Matsuo, Y. et al. Ubiquitination of stalled ribosome triggers ribosome-associated quality control. Nat. Commun. 8, 159 (2017).

  101. 101.

    Sundaramoorthy, E. et al. ZNF598 and RACK1 regulate mammalian ribosome-associated quality control function by mediating regulatory 40S ribosomal ubiquitylation. Mol. Cell 65, 751–760 (2017).

  102. 102.

    Sitron, C. S., Park, J. H. & Brandman, O. Asc1, Hel2, and Slh1 couple translation arrest to nascent chain degradation. RNA 23, 798–810 (2017).

  103. 103.

    Garzia, A. et al. The E3 ubiquitin ligase and RNA-binding protein ZNF598 orchestrates ribosome quality control of premature polyadenylated mRNAs. Nat. Commun. 8, 16056 (2017).

  104. 104.

    Simms, C. L., Thomas, E. N. & Zaher, H. S. Ribosome-based quality control of mRNA and nascent peptides. RNA 8, e1366 (2017).

  105. 105.

    Li, W. et al. Genome-wide and functional annotation of human E3 ubiquitin ligases identifies MULAN, a mitochondrial E3 that regulates the organelle’s dynamics and signaling. PLOS ONE 3, e1487 (2008).

  106. 106.

    Wenzel, D. M., Lissounov, A., Brzovic, P. S. & Klevit, R. E. UBCH7 reactivity profile reveals parkin and HHARI to be RING/HECT hybrids. Nature 474, 105–108 (2011).

  107. 107.

    Buetow, L. & Huang, D. T. Structural insights into the catalysis and regulation of E3 ubiquitin ligases. Nat. Rev. Mol. Cell. Biol. 17, 626–642 (2016).

  108. 108.

    Kao, S. H., Wu, H. T. & Wu, K. J. Ubiquitination by HUWE1 in tumorigenesis and beyond. J. Biomed. Sci. 25, 67 (2018).

  109. 109.

    Varshavsky, A. The ubiquitin system, autophagy, and regulated protein degradation. Annu. Rev. Biochem. 86, 123–128 (2017).

  110. 110.

    Joazeiro, C. A. et al. The tyrosine kinase negative regulator c-Cbl as a RING-type, E2-dependent ubiquitin-protein ligase. Science 286, 309–312 (1999).

  111. 111.

    Zuzow, N. et al. Mapping the mammalian ribosome quality control complex interactome using proximity labeling approaches. Mol. Biol. Cell 29, 1258–1269 (2018).

  112. 112.

    Ossareh-Nazari, B. et al. Ubiquitylation by the Ltn1 E3 ligase protects 60S ribosomes from starvation-induced selective autophagy. J. Cell Biol. 204, 909–917 (2014).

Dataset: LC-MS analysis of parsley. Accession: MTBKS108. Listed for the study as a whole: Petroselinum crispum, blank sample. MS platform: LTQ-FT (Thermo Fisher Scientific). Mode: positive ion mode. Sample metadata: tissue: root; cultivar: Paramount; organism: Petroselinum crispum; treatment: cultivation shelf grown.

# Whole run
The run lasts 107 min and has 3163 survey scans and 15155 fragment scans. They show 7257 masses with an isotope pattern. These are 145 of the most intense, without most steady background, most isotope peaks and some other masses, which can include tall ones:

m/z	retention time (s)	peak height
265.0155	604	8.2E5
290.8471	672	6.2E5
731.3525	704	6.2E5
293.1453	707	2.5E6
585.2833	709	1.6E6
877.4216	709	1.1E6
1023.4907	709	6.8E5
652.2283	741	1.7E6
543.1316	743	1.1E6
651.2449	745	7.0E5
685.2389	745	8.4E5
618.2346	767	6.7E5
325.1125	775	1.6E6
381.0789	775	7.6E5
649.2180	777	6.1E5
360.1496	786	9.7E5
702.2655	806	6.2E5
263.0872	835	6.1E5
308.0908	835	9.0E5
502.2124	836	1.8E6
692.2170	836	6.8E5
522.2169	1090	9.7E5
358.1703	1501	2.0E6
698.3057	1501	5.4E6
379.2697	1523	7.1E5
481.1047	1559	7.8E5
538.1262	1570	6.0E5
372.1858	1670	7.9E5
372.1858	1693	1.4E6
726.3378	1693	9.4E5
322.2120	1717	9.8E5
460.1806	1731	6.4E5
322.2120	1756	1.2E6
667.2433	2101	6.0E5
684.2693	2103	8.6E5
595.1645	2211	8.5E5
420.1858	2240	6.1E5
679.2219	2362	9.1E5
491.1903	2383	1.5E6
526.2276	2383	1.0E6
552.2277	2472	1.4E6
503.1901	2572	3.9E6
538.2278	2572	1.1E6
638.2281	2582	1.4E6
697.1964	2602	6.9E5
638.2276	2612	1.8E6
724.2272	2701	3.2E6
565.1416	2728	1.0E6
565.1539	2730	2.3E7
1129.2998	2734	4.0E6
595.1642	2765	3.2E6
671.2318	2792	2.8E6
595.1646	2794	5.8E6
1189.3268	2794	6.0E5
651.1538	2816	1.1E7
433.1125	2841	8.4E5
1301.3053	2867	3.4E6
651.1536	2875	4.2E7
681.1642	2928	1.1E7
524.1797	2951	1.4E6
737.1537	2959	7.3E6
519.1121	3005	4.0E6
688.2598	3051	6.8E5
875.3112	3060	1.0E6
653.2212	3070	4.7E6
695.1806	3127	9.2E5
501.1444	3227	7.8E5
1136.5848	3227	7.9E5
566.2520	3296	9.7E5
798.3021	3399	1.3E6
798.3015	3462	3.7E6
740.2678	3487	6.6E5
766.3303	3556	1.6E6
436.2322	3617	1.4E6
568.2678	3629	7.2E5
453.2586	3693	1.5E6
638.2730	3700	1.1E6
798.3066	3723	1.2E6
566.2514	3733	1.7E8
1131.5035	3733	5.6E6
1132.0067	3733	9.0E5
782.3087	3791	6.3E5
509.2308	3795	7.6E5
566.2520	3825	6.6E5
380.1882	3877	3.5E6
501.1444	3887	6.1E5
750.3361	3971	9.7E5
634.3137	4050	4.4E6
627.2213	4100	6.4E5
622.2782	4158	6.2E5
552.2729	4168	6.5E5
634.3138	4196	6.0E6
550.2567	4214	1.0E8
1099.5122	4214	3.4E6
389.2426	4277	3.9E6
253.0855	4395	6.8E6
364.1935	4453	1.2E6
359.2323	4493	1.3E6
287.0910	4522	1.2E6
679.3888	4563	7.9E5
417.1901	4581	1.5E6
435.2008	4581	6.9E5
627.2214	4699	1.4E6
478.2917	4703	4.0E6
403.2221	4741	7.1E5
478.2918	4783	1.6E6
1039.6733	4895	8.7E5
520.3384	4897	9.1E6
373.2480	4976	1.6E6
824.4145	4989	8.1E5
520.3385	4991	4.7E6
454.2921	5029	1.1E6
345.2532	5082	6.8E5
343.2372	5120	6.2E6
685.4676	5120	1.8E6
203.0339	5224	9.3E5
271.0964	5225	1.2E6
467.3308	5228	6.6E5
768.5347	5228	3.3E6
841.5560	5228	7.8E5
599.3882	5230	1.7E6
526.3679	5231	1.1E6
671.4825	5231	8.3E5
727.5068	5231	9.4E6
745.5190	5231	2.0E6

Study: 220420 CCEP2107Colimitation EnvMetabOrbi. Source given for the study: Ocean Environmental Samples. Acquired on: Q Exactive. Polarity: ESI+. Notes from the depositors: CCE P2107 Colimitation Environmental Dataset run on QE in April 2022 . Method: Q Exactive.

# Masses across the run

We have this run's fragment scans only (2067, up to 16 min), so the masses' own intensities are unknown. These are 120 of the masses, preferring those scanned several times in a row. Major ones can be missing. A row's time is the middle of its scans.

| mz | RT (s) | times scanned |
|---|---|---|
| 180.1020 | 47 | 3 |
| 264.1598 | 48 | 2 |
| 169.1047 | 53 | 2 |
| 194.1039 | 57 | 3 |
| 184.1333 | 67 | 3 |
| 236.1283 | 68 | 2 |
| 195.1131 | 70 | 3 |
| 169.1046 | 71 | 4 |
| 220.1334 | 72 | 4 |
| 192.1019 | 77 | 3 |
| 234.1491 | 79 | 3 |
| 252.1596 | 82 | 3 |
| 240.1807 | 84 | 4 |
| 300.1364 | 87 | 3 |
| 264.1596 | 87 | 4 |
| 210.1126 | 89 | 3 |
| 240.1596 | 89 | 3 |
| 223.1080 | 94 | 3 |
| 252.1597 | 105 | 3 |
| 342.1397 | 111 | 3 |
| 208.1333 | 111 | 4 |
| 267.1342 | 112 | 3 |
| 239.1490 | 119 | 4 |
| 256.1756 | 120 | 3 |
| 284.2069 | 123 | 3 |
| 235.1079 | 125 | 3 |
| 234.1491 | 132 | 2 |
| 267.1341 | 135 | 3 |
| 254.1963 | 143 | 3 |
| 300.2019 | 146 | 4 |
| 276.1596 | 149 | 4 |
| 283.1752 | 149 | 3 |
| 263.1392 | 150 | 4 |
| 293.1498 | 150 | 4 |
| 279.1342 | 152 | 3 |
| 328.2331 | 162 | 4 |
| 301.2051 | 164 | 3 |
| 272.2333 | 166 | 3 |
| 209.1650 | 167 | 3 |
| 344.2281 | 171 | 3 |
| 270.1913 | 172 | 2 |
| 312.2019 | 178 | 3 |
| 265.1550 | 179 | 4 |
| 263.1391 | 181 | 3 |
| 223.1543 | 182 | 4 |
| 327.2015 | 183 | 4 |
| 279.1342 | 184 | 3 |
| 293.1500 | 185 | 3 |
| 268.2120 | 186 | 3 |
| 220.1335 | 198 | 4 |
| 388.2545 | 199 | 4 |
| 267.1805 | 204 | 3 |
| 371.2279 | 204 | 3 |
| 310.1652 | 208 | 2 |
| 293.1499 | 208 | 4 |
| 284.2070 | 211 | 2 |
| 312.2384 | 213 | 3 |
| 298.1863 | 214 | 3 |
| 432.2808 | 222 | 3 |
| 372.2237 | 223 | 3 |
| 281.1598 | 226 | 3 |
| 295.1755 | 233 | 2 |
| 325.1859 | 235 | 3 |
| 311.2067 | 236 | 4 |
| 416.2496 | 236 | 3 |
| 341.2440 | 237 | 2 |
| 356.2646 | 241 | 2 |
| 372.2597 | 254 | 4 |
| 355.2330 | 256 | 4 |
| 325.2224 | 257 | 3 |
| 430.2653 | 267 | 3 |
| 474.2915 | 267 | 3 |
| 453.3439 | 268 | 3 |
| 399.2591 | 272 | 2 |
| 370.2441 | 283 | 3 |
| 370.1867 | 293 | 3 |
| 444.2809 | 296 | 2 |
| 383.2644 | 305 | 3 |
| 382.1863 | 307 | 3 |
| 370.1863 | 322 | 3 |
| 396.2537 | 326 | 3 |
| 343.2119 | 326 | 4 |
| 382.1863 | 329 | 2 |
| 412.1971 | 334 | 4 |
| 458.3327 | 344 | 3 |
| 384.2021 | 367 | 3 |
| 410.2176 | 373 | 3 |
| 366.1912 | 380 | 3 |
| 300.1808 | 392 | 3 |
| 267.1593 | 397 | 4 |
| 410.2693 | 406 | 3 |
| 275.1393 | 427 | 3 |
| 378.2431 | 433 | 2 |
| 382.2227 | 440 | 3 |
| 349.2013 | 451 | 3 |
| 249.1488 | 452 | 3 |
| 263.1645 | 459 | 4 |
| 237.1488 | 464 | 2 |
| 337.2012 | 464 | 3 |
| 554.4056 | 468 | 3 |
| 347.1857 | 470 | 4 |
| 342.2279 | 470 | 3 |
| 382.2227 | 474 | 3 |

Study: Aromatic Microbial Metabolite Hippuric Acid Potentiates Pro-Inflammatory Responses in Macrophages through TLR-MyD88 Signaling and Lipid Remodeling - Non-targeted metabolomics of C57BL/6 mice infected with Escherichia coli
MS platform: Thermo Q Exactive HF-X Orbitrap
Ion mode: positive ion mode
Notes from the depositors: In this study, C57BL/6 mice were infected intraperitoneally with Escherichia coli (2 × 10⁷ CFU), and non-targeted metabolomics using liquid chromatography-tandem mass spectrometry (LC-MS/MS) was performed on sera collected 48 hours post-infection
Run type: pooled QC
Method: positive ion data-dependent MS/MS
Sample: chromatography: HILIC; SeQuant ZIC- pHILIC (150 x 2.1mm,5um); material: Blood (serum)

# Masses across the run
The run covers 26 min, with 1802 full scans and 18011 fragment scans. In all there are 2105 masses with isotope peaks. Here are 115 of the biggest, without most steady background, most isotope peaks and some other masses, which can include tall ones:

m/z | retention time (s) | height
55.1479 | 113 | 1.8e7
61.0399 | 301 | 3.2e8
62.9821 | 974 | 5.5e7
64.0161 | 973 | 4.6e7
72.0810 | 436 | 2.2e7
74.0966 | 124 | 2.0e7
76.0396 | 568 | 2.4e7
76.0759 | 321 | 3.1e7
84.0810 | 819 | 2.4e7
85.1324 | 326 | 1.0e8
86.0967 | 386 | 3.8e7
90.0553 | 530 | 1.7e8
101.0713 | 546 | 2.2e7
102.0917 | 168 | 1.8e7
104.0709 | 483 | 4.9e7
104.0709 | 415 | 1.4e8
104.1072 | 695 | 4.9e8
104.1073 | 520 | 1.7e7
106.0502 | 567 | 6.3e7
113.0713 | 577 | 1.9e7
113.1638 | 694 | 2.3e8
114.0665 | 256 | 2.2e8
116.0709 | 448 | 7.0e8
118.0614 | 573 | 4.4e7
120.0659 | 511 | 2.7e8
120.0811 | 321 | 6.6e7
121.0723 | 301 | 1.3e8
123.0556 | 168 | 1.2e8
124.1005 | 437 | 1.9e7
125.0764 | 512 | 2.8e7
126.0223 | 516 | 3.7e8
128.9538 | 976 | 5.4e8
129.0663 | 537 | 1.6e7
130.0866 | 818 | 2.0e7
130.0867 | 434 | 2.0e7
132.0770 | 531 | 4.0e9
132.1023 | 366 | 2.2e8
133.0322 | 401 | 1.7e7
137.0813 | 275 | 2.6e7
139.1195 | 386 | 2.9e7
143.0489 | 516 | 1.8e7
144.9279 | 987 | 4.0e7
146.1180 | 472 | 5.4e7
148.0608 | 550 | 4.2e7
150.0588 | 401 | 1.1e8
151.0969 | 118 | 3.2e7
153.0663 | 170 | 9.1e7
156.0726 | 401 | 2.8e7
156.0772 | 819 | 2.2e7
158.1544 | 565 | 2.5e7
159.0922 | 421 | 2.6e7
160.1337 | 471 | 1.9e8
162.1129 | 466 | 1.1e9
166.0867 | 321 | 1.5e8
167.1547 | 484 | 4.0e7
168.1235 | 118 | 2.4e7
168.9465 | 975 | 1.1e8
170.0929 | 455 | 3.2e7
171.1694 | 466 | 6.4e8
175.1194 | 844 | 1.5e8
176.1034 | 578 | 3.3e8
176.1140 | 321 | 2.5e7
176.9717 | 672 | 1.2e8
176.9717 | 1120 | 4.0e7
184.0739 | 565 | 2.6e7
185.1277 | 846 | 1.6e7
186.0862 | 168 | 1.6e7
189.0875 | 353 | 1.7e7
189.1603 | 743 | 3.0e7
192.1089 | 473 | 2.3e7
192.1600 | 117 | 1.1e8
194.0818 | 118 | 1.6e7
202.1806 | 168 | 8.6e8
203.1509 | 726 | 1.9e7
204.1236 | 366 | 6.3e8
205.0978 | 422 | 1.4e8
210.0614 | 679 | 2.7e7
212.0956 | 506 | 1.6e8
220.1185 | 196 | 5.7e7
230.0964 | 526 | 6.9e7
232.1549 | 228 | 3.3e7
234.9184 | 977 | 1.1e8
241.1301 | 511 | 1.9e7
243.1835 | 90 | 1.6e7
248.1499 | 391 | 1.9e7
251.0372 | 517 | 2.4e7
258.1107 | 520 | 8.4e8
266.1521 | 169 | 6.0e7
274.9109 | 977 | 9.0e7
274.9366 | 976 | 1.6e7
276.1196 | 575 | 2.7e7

113. 113.

    Defenouillere, Q. & Fromont-Racine, M. The ribosome-bound quality control complex: from aberrant peptide clearance to proteostasis maintenance. Curr. Genet. 63, 997–1005 (2017).

  114. 114.

    Shoemaker, C. J. & Green, R. Kinetic analysis reveals the ordered coupling of translation termination and ribosome recycling in yeast. Proc. Natl Acad. Sci. USA 108, E1392–E1398 (2011).

Download references


The author thanks members of the Joazeiro laboratory for comments on the manuscript and is also grateful to T. Hilal, C. Spahn, S. Tan and members of the Joazeiro laboratory for preparing figures, especially to H. Paternoga for Figure 2. Work in the Joazeiro laboratory is supported by a grant from the Deutsche Forschungsgemeinschaft (SFB1036; ZMBH) and by R01 Grants NS075719 and NS102414 from the National Institute of Neurological Disorders and Stroke (NINDS) of the US National Institutes of Health (Scripps).

Author information

Competing interests

The author declares no competing interests.

Correspondence to Claudio A. P. Joazeiro.


RING domain

A globular protein domain that characterizes the vast majority of E3 ligases and functions by recruiting E2 conjugases and sometimes by additionally binding the E2-conjugated ubiquitin moiety to prime it for transfer.

Endoplasmic reticulum-associated degradation

(ERAD). The process by which aberrant proteins in the lumen or membrane of the endoplasmic reticulum (ER) are ubiquitylated by ER-membrane-resident E3 ligases and retrotranslocated for degradation in the cytosol.

N-end rule pathway

A ubiquitylation pathway that targets proteins for degradation as a function of their amino-terminal residue.


Protein complexes on organellar surfaces that mediate import of proteins made in the cytosol (this term being most commonly utilized in endoplasmic reticulum studies).

Cullin-dependent E3 ligase

An E3 ligase complex consisting of a RING domain subunit (Rbx1 or Rbx2), a cullin subunit and adaptor proteins that link the RING–cullin subunit core to substrates.


A cellular inclusion containing misfolded proteins and formed in a regulated manner, typically increased under stress.

Ribonuclease H

A family of endonuclease enzymes that cleave RNA phosphodiester bonds in an RNA–DNA duplex in a sequence-unspecific manner.


A hybrid transfer-messenger RNA (tmRNA) molecule that is a central component of the bacterial pathway of ribosomal rescue and protein quality control elicited in response to translational stalling.


The selective autophagy of 60S ribosomal subunits in response to nutrient starvation requiring the deubiquitylating enzyme Ubp3 in yeast.

Hypomorphic mutation

A recessive mutation that causes partial loss of gene function owing to reduced activity or expression.

Rights and permissions

Reprints and Permissions

About this article

Verify currency and authenticity via CrossMark
Fig. 1: The eukaryotic ribosome-associated quality control pathway.
Fig. 2: The function of Ltn1/listerin in protein surveillance.
Fig. 3: CAT-tail synthesis and functions.
Fig. 4: RQC on the endoplasmic reticulum and mitochondrial membranes.